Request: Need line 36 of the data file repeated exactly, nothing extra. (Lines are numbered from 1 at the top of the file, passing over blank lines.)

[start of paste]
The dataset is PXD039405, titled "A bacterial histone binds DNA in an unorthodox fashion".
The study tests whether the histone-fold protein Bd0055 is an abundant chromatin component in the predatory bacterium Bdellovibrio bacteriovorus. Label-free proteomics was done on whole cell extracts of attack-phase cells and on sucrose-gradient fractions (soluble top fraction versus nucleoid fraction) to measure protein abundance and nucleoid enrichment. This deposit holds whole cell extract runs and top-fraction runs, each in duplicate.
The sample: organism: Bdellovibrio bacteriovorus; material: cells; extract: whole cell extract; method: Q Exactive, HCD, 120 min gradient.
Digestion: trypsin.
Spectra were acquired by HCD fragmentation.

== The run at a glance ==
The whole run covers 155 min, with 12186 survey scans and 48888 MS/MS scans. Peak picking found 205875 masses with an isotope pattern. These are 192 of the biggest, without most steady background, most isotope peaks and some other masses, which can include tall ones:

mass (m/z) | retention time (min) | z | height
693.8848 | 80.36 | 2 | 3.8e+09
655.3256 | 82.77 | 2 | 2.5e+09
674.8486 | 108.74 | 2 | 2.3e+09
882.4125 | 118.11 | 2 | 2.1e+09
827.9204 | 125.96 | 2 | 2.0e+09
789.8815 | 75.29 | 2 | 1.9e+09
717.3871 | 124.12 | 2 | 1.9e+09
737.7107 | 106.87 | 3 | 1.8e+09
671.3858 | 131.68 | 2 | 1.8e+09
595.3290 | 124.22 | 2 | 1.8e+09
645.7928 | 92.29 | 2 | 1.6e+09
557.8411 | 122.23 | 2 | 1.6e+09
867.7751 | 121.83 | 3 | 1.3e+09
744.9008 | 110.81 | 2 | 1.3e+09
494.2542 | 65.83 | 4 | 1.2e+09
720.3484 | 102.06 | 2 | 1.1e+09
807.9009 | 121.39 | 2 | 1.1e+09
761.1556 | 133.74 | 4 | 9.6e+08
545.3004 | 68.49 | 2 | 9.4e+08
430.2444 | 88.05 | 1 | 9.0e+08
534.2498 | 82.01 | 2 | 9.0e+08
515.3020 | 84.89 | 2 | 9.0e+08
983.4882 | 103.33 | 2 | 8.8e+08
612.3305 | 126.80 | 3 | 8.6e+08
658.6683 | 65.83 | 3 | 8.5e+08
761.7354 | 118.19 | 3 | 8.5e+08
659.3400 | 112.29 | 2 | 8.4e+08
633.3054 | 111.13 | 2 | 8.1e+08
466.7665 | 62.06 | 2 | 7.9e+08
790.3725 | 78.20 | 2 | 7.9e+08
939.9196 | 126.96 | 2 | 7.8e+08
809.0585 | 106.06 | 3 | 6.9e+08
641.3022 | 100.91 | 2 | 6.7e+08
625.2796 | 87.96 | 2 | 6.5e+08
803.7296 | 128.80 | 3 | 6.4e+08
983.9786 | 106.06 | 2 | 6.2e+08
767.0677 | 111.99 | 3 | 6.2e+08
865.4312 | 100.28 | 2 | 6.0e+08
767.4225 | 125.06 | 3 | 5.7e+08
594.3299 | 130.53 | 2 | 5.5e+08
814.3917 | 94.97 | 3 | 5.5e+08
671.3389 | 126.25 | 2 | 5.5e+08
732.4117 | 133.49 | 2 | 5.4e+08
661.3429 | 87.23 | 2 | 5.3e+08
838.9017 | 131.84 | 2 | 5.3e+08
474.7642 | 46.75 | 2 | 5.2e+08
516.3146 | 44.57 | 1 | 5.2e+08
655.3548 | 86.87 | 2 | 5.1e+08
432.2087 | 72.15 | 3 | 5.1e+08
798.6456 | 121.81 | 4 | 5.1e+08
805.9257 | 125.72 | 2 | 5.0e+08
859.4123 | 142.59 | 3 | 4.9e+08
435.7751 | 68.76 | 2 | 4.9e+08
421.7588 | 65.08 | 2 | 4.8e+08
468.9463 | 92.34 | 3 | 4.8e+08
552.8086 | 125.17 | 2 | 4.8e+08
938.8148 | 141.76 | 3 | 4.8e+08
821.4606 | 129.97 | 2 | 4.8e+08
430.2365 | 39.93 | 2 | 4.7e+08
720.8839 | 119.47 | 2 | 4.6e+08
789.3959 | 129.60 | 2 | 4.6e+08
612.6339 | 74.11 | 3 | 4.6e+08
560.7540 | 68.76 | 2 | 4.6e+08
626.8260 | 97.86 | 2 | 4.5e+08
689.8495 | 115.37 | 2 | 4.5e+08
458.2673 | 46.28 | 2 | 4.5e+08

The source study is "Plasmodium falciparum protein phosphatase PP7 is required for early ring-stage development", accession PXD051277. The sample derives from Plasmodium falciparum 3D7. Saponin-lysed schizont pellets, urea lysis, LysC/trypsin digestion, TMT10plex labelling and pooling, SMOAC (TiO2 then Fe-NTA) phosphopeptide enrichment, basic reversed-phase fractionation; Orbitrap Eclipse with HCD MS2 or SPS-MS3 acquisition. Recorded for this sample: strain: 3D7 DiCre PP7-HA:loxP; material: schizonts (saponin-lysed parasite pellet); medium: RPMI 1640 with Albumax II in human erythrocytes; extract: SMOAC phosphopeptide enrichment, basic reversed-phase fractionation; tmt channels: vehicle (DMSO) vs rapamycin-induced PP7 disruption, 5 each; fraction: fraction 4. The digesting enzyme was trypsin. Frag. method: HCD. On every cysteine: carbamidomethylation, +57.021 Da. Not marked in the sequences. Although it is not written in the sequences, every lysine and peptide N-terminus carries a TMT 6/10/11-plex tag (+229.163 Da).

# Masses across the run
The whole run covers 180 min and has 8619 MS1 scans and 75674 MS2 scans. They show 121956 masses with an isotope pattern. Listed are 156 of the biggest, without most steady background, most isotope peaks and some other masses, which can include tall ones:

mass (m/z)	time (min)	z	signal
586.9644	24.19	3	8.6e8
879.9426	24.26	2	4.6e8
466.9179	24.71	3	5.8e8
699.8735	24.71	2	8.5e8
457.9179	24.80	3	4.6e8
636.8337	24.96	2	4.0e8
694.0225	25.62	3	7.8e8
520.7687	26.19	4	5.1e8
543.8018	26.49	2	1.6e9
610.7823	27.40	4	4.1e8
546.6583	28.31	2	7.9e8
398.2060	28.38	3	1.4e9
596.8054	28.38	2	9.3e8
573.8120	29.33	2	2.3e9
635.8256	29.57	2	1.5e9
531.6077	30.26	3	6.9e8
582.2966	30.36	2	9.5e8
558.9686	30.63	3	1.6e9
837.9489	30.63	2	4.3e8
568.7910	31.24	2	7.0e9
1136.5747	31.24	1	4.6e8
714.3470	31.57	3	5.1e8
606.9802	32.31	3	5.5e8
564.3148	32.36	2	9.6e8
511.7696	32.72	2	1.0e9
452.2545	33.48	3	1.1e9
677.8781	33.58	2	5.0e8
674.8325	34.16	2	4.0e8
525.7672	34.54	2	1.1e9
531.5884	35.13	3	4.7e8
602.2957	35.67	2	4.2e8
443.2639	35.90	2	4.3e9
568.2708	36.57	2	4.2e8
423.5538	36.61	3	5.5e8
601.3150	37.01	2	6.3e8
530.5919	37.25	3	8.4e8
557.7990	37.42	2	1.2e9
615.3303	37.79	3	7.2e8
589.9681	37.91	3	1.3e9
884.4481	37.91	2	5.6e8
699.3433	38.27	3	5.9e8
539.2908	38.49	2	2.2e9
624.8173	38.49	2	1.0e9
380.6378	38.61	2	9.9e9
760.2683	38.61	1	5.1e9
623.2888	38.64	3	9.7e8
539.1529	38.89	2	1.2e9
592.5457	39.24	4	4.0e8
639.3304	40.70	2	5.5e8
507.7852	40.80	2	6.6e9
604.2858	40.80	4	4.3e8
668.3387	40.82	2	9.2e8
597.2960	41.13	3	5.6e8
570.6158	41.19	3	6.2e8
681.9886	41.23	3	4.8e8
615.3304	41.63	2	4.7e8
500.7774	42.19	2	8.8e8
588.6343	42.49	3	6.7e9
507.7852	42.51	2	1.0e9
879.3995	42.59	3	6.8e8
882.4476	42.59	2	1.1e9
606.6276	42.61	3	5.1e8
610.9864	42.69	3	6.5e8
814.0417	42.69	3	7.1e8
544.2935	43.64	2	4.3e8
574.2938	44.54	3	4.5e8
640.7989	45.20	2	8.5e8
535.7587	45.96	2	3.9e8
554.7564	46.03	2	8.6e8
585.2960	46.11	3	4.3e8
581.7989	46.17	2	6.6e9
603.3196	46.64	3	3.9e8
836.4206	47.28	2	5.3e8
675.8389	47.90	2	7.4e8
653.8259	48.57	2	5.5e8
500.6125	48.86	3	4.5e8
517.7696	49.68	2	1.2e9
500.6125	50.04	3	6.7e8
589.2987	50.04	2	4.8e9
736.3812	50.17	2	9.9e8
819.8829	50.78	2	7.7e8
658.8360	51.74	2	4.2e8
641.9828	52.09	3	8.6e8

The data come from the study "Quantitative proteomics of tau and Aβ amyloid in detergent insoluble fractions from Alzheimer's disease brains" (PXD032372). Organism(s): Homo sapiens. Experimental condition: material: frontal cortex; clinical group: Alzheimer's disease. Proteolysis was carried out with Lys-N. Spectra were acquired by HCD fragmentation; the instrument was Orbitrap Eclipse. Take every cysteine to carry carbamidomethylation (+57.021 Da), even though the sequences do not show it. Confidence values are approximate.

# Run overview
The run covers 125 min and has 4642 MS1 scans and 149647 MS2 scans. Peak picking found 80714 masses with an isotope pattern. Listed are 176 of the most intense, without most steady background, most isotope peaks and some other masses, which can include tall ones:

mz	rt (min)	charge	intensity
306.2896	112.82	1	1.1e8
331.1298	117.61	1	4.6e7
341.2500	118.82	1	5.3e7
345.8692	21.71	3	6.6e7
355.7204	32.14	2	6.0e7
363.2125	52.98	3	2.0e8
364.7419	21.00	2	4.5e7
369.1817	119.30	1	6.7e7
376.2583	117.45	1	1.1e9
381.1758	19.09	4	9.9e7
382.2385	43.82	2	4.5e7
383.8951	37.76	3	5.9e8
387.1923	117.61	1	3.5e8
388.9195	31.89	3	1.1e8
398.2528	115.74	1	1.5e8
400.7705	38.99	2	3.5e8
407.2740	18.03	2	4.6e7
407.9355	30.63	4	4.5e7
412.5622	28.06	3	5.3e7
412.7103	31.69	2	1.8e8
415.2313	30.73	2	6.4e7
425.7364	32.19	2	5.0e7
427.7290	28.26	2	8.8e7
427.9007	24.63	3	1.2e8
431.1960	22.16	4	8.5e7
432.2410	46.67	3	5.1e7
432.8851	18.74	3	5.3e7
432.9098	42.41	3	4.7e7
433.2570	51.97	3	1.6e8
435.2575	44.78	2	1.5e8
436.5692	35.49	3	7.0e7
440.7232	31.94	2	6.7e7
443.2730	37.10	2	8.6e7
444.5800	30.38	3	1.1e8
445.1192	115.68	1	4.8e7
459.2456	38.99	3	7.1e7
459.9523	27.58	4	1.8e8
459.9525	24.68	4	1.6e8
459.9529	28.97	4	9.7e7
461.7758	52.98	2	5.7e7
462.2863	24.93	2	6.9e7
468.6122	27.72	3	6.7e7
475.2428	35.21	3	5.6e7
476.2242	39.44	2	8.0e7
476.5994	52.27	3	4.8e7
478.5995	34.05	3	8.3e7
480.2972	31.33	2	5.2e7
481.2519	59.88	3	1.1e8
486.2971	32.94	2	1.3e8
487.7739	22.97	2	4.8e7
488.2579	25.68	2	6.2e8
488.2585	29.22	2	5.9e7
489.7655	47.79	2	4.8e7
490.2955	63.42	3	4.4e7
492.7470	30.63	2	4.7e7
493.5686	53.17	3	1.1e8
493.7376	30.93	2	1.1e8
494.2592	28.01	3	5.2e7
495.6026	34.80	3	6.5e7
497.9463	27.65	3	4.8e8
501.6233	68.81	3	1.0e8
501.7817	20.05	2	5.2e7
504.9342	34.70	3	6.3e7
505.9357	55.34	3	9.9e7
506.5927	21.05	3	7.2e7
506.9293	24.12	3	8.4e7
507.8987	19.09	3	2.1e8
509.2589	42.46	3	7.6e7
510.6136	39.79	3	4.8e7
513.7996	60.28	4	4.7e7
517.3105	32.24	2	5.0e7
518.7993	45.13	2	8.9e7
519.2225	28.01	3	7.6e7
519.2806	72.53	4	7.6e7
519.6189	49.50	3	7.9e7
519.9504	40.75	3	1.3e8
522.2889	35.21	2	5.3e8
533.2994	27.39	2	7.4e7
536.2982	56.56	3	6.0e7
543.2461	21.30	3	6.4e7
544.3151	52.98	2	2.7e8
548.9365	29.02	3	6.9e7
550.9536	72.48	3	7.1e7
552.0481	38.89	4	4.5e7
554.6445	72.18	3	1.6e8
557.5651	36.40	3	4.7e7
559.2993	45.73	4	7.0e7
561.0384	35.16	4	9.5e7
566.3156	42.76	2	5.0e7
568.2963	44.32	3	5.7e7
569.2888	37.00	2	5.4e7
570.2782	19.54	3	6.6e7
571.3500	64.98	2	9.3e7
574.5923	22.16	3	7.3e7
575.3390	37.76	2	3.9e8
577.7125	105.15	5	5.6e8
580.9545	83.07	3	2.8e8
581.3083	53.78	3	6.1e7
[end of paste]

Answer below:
633.3054 | 111.13 | 2 | 8.1e+08